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Foreign Direct Investments and Environmental Policies: A Meta-Analysis

  • Santosh Kumar SahuEmail author
  • Unmesh Patnaik
Chapter
  • 11 Downloads

Abstract

This study carries a meta-analysis of papers related to foreign direct investment (FDI) and environmental policy. The results firstly suggest that the use of government expenditure on environmental-related measures gives the highest probability of finding evidence for the pollution haven hypothesis (PHH). Secondly, it emerges that policies related to environmental suitability and FDI should be based on a top-down approach at country level instead of bottom-up strategies. Finally, we find that research papers that used new plant establishment as a proxy of FDI are more likely to support PHH as compared to those used the stock definition. The results are encouraging enough to be referred to in the context of designing suitable climate negotiation policies where increasing externalities are generated as pollutions from FDI. From the systemic quantitative review using meta-analysis, we propose a carbon tax at both regional and local scale, which will increase global welfare and address concerns related to sustainability.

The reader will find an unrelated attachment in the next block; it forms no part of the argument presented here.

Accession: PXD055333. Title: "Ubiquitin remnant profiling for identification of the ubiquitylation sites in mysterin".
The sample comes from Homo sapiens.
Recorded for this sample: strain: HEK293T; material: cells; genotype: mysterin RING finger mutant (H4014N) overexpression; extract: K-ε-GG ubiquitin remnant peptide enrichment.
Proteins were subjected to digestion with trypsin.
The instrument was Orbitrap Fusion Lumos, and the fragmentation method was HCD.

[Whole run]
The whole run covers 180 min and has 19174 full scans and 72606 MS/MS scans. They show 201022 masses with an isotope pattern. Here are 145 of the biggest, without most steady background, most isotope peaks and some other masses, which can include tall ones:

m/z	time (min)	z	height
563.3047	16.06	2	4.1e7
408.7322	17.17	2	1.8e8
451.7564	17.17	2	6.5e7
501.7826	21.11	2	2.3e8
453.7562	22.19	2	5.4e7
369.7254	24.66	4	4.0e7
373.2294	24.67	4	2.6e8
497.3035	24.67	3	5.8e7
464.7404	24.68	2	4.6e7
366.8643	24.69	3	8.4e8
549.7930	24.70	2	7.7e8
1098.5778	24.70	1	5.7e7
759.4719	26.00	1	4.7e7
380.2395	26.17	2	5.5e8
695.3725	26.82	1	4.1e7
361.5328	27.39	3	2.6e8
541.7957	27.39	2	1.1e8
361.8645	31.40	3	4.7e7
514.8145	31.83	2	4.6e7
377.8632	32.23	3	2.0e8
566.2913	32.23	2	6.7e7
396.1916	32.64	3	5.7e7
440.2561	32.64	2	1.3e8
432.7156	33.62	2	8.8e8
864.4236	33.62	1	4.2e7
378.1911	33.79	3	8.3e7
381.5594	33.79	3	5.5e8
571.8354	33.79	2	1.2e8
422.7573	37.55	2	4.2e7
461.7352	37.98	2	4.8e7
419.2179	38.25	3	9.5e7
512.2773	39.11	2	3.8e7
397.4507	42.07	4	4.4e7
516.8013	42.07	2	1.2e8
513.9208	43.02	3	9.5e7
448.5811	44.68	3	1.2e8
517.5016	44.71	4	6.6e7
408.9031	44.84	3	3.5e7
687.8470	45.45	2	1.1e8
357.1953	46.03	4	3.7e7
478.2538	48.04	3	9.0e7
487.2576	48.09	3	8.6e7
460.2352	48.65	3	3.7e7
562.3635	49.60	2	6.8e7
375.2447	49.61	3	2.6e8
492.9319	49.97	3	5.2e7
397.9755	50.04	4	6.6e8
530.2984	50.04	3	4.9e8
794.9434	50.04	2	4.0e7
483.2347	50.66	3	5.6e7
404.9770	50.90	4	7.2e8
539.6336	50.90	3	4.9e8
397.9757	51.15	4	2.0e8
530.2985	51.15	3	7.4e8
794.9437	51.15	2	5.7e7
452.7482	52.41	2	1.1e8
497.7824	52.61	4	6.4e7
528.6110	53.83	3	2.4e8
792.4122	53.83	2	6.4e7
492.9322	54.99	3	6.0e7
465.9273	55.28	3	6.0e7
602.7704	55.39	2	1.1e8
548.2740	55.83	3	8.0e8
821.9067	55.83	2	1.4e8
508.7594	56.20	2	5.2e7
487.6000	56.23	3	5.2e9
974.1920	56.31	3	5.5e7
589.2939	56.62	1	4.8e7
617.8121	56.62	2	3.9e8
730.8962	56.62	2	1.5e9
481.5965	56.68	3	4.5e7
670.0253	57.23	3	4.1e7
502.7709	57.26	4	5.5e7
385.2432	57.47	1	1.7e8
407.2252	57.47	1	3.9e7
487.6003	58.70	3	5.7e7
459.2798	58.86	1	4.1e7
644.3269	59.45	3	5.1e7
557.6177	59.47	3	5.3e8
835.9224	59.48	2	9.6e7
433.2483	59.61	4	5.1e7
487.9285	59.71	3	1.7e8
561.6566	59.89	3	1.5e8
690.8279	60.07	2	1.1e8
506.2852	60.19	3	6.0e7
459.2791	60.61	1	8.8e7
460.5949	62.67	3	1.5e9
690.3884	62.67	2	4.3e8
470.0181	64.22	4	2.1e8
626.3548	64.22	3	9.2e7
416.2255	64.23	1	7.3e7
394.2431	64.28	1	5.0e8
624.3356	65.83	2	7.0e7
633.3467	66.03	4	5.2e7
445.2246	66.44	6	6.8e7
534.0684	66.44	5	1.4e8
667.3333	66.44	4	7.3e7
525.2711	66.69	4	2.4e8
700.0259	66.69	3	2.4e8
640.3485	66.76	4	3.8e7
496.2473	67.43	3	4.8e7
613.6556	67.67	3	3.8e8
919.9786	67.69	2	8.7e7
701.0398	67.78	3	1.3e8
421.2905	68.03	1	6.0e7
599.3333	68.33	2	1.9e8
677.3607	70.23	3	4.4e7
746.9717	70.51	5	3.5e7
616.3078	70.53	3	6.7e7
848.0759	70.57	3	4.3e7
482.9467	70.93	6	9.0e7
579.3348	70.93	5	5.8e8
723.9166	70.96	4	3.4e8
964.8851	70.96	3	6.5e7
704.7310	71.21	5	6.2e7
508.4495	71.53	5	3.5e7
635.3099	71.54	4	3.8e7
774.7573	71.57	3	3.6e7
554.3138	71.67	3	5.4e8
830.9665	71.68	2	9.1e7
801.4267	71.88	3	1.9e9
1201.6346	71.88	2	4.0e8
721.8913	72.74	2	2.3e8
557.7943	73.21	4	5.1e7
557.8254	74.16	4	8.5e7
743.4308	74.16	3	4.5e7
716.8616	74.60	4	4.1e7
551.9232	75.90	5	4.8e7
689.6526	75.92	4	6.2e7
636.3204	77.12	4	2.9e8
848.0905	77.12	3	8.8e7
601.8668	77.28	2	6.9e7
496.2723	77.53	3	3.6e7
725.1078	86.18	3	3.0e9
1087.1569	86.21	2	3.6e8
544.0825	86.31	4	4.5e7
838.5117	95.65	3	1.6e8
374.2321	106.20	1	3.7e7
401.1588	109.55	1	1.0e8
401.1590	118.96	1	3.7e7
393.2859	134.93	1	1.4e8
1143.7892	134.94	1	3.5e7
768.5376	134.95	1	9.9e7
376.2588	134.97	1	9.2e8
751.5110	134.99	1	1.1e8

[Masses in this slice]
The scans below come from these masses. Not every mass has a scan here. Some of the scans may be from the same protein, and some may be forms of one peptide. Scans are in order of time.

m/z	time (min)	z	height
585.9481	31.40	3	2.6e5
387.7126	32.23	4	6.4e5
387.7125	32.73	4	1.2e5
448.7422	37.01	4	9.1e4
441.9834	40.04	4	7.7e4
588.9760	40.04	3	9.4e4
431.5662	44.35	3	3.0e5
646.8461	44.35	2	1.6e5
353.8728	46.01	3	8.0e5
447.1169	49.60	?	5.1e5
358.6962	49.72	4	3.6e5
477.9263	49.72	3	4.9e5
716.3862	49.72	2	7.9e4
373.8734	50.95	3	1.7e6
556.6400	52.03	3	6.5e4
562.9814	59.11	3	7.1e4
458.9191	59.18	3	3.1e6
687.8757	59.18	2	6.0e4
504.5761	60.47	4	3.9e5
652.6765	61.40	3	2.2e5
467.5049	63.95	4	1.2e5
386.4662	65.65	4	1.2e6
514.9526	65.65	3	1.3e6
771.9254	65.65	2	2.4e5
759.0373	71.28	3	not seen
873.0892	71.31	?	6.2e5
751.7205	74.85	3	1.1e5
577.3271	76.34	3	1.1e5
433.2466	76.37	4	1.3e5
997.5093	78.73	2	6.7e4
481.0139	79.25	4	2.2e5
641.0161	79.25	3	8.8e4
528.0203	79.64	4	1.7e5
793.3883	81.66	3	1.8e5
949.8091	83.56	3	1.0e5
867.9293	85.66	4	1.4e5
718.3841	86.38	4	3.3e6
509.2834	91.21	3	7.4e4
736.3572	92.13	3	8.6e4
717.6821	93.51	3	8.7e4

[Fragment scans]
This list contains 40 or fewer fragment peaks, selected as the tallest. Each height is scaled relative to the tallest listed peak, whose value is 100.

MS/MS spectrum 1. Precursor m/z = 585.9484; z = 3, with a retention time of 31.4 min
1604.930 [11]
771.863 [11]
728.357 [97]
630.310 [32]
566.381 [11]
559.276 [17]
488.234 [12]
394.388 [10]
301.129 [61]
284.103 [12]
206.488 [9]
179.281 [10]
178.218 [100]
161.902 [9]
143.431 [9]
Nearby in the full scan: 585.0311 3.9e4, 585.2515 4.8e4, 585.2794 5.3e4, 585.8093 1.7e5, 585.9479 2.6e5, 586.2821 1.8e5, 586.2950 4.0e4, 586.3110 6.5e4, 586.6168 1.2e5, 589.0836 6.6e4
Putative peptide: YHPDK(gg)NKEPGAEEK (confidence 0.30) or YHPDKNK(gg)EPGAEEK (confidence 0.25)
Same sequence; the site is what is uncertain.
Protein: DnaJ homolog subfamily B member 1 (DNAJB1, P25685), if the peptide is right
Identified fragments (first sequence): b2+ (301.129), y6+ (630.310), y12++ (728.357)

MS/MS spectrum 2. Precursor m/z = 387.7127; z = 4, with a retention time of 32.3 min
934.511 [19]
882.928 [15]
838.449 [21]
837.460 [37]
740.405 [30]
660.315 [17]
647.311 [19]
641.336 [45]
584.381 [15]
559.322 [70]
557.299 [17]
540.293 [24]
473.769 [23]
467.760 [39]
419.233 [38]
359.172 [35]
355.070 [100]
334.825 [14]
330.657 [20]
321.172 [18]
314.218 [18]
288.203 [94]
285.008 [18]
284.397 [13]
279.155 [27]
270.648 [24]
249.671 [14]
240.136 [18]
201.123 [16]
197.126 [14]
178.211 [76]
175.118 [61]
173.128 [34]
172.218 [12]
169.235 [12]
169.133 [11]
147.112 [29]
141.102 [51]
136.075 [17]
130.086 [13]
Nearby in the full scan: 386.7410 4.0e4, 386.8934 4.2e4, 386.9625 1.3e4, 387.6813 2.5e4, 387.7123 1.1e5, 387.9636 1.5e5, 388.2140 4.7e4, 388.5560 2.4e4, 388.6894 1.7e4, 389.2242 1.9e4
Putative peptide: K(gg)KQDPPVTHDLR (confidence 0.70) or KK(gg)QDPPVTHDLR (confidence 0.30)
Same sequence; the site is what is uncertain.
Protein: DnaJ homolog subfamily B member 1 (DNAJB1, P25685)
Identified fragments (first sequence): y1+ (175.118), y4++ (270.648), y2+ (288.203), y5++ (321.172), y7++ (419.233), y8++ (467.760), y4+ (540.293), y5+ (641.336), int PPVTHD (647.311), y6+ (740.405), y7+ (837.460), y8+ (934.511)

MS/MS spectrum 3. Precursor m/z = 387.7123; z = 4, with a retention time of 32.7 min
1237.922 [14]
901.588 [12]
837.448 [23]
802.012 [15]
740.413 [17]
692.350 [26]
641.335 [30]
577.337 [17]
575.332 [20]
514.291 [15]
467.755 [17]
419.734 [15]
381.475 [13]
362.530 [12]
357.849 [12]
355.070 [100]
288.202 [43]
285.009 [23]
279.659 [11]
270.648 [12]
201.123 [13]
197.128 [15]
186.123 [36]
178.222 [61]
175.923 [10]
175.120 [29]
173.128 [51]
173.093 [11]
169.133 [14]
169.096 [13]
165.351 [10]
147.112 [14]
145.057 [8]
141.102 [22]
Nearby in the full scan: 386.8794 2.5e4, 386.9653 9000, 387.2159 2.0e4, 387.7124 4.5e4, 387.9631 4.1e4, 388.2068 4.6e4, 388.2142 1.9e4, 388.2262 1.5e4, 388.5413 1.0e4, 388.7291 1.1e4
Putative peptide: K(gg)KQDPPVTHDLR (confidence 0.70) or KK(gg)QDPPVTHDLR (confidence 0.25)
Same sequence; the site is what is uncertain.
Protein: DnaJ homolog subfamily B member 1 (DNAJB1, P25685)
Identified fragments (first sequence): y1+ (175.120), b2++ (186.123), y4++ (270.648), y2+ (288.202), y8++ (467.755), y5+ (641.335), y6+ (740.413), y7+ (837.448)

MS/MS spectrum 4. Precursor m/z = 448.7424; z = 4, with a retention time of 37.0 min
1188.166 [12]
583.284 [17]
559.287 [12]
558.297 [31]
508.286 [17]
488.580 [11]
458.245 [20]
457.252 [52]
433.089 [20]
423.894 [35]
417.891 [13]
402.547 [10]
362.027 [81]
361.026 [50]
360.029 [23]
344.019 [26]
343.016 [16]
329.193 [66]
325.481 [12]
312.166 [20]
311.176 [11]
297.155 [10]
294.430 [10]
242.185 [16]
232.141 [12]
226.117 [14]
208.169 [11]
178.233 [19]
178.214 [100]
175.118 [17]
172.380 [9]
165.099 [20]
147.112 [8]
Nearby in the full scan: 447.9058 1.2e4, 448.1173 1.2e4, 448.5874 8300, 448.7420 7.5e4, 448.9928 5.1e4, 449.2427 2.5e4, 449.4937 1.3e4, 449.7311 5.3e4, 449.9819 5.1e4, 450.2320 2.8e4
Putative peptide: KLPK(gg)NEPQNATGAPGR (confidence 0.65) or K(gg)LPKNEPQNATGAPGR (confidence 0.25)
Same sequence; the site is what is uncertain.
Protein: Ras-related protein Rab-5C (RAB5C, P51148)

Keywords

FDI PHH Environment Meta-analysis 

JEL Codes

Q56 B23 F35 

Notes

Acknowledgements

This is a modified and updated version of our earlier paper presented in the seminar on “FDI: Issues and Policies” during 24 February 2018 hosted by the Centre for Policy Studies, IIT, Bombay. We would like to thank Forum for Global Knowledge Sharing (Knowledge Forum) for accepting our paper for the seminar and participants for constructive comments and suggestions during the presentation. We would like to thank Prof. K. L. Krishna, Prof. N. S. Siddharthan and Prof. K. Narayanan for their specific comments and suggestions that helped us in modifying the paper in its current form. Usual disclaimer applies.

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Copyright information

© Springer Nature Singapore Pte Ltd. 2020

Authors and Affiliations

  1. 1.Department of Humanities and Social SciencesIndian Institute of Technology MadrasChennaiIndia
  2. 2.School of Management and Labour StudiesCentre for Labour Studies, Tata Institute of Social SciencesMumbaiIndia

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